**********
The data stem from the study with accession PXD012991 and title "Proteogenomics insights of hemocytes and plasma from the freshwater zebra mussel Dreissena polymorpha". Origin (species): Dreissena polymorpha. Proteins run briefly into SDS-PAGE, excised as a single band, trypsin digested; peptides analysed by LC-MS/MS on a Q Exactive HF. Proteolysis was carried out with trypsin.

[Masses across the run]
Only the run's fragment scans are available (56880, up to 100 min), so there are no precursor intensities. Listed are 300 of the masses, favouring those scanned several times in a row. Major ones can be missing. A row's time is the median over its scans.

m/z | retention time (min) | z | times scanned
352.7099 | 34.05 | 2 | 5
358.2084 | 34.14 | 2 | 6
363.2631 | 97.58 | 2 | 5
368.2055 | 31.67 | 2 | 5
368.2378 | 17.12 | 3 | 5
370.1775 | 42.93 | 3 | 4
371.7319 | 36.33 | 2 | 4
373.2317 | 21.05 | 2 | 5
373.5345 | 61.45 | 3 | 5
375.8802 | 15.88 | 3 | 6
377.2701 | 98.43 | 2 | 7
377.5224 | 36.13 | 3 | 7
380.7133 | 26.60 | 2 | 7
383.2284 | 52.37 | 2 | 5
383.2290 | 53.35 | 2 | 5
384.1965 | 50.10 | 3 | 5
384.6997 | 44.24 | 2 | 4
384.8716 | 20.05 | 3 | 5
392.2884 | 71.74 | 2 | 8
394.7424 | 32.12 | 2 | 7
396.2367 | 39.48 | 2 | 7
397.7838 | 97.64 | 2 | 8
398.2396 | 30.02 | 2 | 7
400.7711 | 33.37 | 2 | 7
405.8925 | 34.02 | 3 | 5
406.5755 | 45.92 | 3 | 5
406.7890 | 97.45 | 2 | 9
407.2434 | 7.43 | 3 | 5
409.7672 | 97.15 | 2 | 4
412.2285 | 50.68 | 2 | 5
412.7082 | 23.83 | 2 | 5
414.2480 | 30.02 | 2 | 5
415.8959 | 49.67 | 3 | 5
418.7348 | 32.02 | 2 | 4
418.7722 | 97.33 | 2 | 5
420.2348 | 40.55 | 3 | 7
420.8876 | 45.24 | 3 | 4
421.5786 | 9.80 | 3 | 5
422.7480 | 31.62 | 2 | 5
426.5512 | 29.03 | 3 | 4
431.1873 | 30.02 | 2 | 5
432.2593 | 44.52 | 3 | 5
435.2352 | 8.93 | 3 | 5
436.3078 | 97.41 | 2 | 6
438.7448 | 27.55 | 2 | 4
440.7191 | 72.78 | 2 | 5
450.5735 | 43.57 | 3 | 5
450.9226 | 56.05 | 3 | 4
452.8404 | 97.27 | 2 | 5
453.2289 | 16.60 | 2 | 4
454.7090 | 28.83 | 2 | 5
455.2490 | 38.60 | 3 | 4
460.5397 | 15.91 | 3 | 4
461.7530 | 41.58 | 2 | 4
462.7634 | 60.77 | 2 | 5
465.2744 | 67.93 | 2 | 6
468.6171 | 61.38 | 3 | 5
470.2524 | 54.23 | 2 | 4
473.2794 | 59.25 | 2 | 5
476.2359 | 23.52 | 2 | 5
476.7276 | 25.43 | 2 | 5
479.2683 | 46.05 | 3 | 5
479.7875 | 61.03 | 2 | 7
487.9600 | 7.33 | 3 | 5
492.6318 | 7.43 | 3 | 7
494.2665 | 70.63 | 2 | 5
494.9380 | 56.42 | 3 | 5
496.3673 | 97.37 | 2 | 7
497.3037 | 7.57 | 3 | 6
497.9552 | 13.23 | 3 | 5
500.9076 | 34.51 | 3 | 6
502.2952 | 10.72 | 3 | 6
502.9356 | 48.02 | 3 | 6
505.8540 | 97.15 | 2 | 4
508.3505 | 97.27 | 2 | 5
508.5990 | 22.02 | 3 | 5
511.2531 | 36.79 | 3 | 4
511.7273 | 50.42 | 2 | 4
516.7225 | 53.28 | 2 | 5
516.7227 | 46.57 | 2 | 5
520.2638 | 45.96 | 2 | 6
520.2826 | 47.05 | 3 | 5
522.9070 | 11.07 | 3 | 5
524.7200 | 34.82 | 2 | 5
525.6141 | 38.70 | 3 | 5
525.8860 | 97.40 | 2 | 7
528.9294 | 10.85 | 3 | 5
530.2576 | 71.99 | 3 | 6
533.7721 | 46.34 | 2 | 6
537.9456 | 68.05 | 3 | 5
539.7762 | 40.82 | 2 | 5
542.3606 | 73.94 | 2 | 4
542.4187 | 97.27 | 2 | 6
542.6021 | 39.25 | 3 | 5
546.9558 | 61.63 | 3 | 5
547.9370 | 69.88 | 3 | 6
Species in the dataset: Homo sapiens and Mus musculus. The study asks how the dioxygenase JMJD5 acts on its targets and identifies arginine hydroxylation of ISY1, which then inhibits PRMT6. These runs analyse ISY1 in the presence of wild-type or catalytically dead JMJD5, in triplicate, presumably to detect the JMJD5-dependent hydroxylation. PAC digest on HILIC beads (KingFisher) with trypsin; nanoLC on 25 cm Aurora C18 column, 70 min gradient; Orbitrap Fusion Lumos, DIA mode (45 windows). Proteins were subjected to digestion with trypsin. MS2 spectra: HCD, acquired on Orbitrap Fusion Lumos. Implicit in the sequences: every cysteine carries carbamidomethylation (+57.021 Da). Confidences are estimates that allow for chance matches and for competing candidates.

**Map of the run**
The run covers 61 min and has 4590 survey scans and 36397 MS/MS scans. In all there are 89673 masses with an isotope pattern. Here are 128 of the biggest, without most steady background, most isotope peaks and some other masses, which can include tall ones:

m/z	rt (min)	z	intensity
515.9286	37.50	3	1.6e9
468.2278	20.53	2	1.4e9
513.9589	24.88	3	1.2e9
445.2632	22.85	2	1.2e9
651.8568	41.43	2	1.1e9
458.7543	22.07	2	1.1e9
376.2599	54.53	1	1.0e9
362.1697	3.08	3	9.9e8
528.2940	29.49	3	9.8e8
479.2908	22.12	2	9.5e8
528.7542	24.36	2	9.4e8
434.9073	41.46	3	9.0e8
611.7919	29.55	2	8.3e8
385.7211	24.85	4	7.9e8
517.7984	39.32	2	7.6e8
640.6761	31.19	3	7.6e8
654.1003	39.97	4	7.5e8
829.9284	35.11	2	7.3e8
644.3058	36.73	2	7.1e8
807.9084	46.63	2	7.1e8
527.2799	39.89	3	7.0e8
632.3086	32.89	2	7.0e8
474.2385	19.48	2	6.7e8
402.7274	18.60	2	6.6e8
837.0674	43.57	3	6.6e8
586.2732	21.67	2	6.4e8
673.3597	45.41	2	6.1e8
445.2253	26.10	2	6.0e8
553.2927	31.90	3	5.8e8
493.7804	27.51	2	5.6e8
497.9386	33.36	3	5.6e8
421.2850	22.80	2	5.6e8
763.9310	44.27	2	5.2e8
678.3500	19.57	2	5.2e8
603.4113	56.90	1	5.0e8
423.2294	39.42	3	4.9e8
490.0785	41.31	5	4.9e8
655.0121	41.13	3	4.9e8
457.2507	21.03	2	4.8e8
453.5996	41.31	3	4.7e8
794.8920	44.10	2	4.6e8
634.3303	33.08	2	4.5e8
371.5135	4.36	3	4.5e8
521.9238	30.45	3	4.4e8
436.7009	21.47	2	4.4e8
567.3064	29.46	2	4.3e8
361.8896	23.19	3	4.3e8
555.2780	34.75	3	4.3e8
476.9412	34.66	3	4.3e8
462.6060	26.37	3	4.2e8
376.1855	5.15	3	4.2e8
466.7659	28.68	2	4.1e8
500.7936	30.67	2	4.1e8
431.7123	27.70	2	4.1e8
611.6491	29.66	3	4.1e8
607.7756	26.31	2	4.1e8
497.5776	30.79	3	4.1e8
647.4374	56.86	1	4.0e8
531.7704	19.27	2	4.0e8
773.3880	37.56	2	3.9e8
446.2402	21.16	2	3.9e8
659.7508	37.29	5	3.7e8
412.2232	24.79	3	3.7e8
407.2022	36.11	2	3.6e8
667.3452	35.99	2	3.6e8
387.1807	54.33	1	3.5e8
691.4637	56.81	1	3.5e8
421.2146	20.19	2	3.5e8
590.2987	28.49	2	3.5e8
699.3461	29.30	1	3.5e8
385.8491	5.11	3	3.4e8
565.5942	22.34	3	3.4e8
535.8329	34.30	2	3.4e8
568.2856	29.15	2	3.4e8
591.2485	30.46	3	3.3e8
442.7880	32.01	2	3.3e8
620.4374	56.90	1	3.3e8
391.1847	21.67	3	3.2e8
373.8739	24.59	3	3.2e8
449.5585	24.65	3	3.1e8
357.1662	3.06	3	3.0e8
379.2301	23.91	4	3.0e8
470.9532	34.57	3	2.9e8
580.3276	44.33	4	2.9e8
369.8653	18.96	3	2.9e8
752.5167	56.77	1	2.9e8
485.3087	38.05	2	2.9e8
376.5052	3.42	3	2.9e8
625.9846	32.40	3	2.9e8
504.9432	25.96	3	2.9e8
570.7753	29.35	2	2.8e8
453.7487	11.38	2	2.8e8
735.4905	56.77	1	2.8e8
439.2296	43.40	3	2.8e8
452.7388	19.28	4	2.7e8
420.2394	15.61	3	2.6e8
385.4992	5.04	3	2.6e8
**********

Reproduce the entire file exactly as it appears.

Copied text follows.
The data stem from the study with accession PXD012991 and title "Proteogenomics insights of hemocytes and plasma from the freshwater zebra mussel Dreissena polymorpha". Origin (species): Dreissena polymorpha. Proteins run briefly into SDS-PAGE, excised as a single band, trypsin digested; peptides analysed by LC-MS/MS on a Q Exactive HF. Proteolysis was carried out with trypsin.

[Masses across the run]
Only the run's fragment scans are available (56880, up to 100 min), so there are no precursor intensities. Listed are 300 of the masses, favouring those scanned several times in a row. Major ones can be missing. A row's time is the median over its scans.

m/z | retention time (min) | z | times scanned
352.7099 | 34.05 | 2 | 5
358.2084 | 34.14 | 2 | 6
363.2631 | 97.58 | 2 | 5
368.2055 | 31.67 | 2 | 5
368.2378 | 17.12 | 3 | 5
370.1775 | 42.93 | 3 | 4
371.7319 | 36.33 | 2 | 4
373.2317 | 21.05 | 2 | 5
373.5345 | 61.45 | 3 | 5
375.8802 | 15.88 | 3 | 6
377.2701 | 98.43 | 2 | 7
377.5224 | 36.13 | 3 | 7
380.7133 | 26.60 | 2 | 7
383.2284 | 52.37 | 2 | 5
383.2290 | 53.35 | 2 | 5
384.1965 | 50.10 | 3 | 5
384.6997 | 44.24 | 2 | 4
384.8716 | 20.05 | 3 | 5
392.2884 | 71.74 | 2 | 8
394.7424 | 32.12 | 2 | 7
396.2367 | 39.48 | 2 | 7
397.7838 | 97.64 | 2 | 8
398.2396 | 30.02 | 2 | 7
400.7711 | 33.37 | 2 | 7
405.8925 | 34.02 | 3 | 5
406.5755 | 45.92 | 3 | 5
406.7890 | 97.45 | 2 | 9
407.2434 | 7.43 | 3 | 5
409.7672 | 97.15 | 2 | 4
412.2285 | 50.68 | 2 | 5
412.7082 | 23.83 | 2 | 5
414.2480 | 30.02 | 2 | 5
415.8959 | 49.67 | 3 | 5
418.7348 | 32.02 | 2 | 4
418.7722 | 97.33 | 2 | 5
420.2348 | 40.55 | 3 | 7
420.8876 | 45.24 | 3 | 4
421.5786 | 9.80 | 3 | 5
422.7480 | 31.62 | 2 | 5
426.5512 | 29.03 | 3 | 4
431.1873 | 30.02 | 2 | 5
432.2593 | 44.52 | 3 | 5
435.2352 | 8.93 | 3 | 5
436.3078 | 97.41 | 2 | 6
438.7448 | 27.55 | 2 | 4
440.7191 | 72.78 | 2 | 5
450.5735 | 43.57 | 3 | 5
450.9226 | 56.05 | 3 | 4
452.8404 | 97.27 | 2 | 5
453.2289 | 16.60 | 2 | 4
454.7090 | 28.83 | 2 | 5
455.2490 | 38.60 | 3 | 4
460.5397 | 15.91 | 3 | 4
461.7530 | 41.58 | 2 | 4
462.7634 | 60.77 | 2 | 5
465.2744 | 67.93 | 2 | 6
468.6171 | 61.38 | 3 | 5
470.2524 | 54.23 | 2 | 4
473.2794 | 59.25 | 2 | 5
476.2359 | 23.52 | 2 | 5
476.7276 | 25.43 | 2 | 5
479.2683 | 46.05 | 3 | 5
479.7875 | 61.03 | 2 | 7
487.9600 | 7.33 | 3 | 5
492.6318 | 7.43 | 3 | 7
494.2665 | 70.63 | 2 | 5
494.9380 | 56.42 | 3 | 5
496.3673 | 97.37 | 2 | 7
497.3037 | 7.57 | 3 | 6
497.9552 | 13.23 | 3 | 5
500.9076 | 34.51 | 3 | 6
502.2952 | 10.72 | 3 | 6
502.9356 | 48.02 | 3 | 6
505.8540 | 97.15 | 2 | 4
508.3505 | 97.27 | 2 | 5
508.5990 | 22.02 | 3 | 5
511.2531 | 36.79 | 3 | 4
511.7273 | 50.42 | 2 | 4
516.7225 | 53.28 | 2 | 5
516.7227 | 46.57 | 2 | 5
520.2638 | 45.96 | 2 | 6
520.2826 | 47.05 | 3 | 5
522.9070 | 11.07 | 3 | 5
524.7200 | 34.82 | 2 | 5
525.6141 | 38.70 | 3 | 5
525.8860 | 97.40 | 2 | 7
528.9294 | 10.85 | 3 | 5
530.2576 | 71.99 | 3 | 6
533.7721 | 46.34 | 2 | 6
537.9456 | 68.05 | 3 | 5
539.7762 | 40.82 | 2 | 5
542.3606 | 73.94 | 2 | 4
542.4187 | 97.27 | 2 | 6
542.6021 | 39.25 | 3 | 5
546.9558 | 61.63 | 3 | 5
547.9370 | 69.88 | 3 | 6
Species in the dataset: Homo sapiens and Mus musculus. The study asks how the dioxygenase JMJD5 acts on its targets and identifies arginine hydroxylation of ISY1, which then inhibits PRMT6. These runs analyse ISY1 in the presence of wild-type or catalytically dead JMJD5, in triplicate, presumably to detect the JMJD5-dependent hydroxylation. PAC digest on HILIC beads (KingFisher) with trypsin; nanoLC on 25 cm Aurora C18 column, 70 min gradient; Orbitrap Fusion Lumos, DIA mode (45 windows). Proteins were subjected to digestion with trypsin. MS2 spectra: HCD, acquired on Orbitrap Fusion Lumos. Implicit in the sequences: every cysteine carries carbamidomethylation (+57.021 Da). Confidences are estimates that allow for chance matches and for competing candidates.

**Map of the run**
The run covers 61 min and has 4590 survey scans and 36397 MS/MS scans. In all there are 89673 masses with an isotope pattern. Here are 128 of the biggest, without most steady background, most isotope peaks and some other masses, which can include tall ones:

m/z	rt (min)	z	intensity
515.9286	37.50	3	1.6e9
468.2278	20.53	2	1.4e9
513.9589	24.88	3	1.2e9
445.2632	22.85	2	1.2e9
651.8568	41.43	2	1.1e9
458.7543	22.07	2	1.1e9
376.2599	54.53	1	1.0e9
362.1697	3.08	3	9.9e8
528.2940	29.49	3	9.8e8
479.2908	22.12	2	9.5e8
528.7542	24.36	2	9.4e8
434.9073	41.46	3	9.0e8
611.7919	29.55	2	8.3e8
385.7211	24.85	4	7.9e8
517.7984	39.32	2	7.6e8
640.6761	31.19	3	7.6e8
654.1003	39.97	4	7.5e8
829.9284	35.11	2	7.3e8
644.3058	36.73	2	7.1e8
807.9084	46.63	2	7.1e8
527.2799	39.89	3	7.0e8
632.3086	32.89	2	7.0e8
474.2385	19.48	2	6.7e8
402.7274	18.60	2	6.6e8
837.0674	43.57	3	6.6e8
586.2732	21.67	2	6.4e8
673.3597	45.41	2	6.1e8
445.2253	26.10	2	6.0e8
553.2927	31.90	3	5.8e8
493.7804	27.51	2	5.6e8
497.9386	33.36	3	5.6e8
421.2850	22.80	2	5.6e8
763.9310	44.27	2	5.2e8
678.3500	19.57	2	5.2e8
603.4113	56.90	1	5.0e8
423.2294	39.42	3	4.9e8
490.0785	41.31	5	4.9e8
655.0121	41.13	3	4.9e8
457.2507	21.03	2	4.8e8
453.5996	41.31	3	4.7e8
794.8920	44.10	2	4.6e8
634.3303	33.08	2	4.5e8
371.5135	4.36	3	4.5e8
521.9238	30.45	3	4.4e8
436.7009	21.47	2	4.4e8
567.3064	29.46	2	4.3e8
361.8896	23.19	3	4.3e8
555.2780	34.75	3	4.3e8
476.9412	34.66	3	4.3e8
462.6060	26.37	3	4.2e8
376.1855	5.15	3	4.2e8
466.7659	28.68	2	4.1e8
500.7936	30.67	2	4.1e8
431.7123	27.70	2	4.1e8
611.6491	29.66	3	4.1e8
607.7756	26.31	2	4.1e8
497.5776	30.79	3	4.1e8
647.4374	56.86	1	4.0e8
531.7704	19.27	2	4.0e8
773.3880	37.56	2	3.9e8
446.2402	21.16	2	3.9e8
659.7508	37.29	5	3.7e8
412.2232	24.79	3	3.7e8
407.2022	36.11	2	3.6e8
667.3452	35.99	2	3.6e8
387.1807	54.33	1	3.5e8
691.4637	56.81	1	3.5e8
421.2146	20.19	2	3.5e8
590.2987	28.49	2	3.5e8
699.3461	29.30	1	3.5e8
385.8491	5.11	3	3.4e8
565.5942	22.34	3	3.4e8
535.8329	34.30	2	3.4e8
568.2856	29.15	2	3.4e8
591.2485	30.46	3	3.3e8
442.7880	32.01	2	3.3e8
620.4374	56.90	1	3.3e8
391.1847	21.67	3	3.2e8
373.8739	24.59	3	3.2e8
449.5585	24.65	3	3.1e8
357.1662	3.06	3	3.0e8
379.2301	23.91	4	3.0e8
470.9532	34.57	3	2.9e8
580.3276	44.33	4	2.9e8
369.8653	18.96	3	2.9e8
752.5167	56.77	1	2.9e8
485.3087	38.05	2	2.9e8
376.5052	3.42	3	2.9e8
625.9846	32.40	3	2.9e8
504.9432	25.96	3	2.9e8
570.7753	29.35	2	2.8e8
453.7487	11.38	2	2.8e8
735.4905	56.77	1	2.8e8
439.2296	43.40	3	2.8e8
452.7388	19.28	4	2.7e8
420.2394	15.61	3	2.6e8
385.4992	5.04	3	2.6e8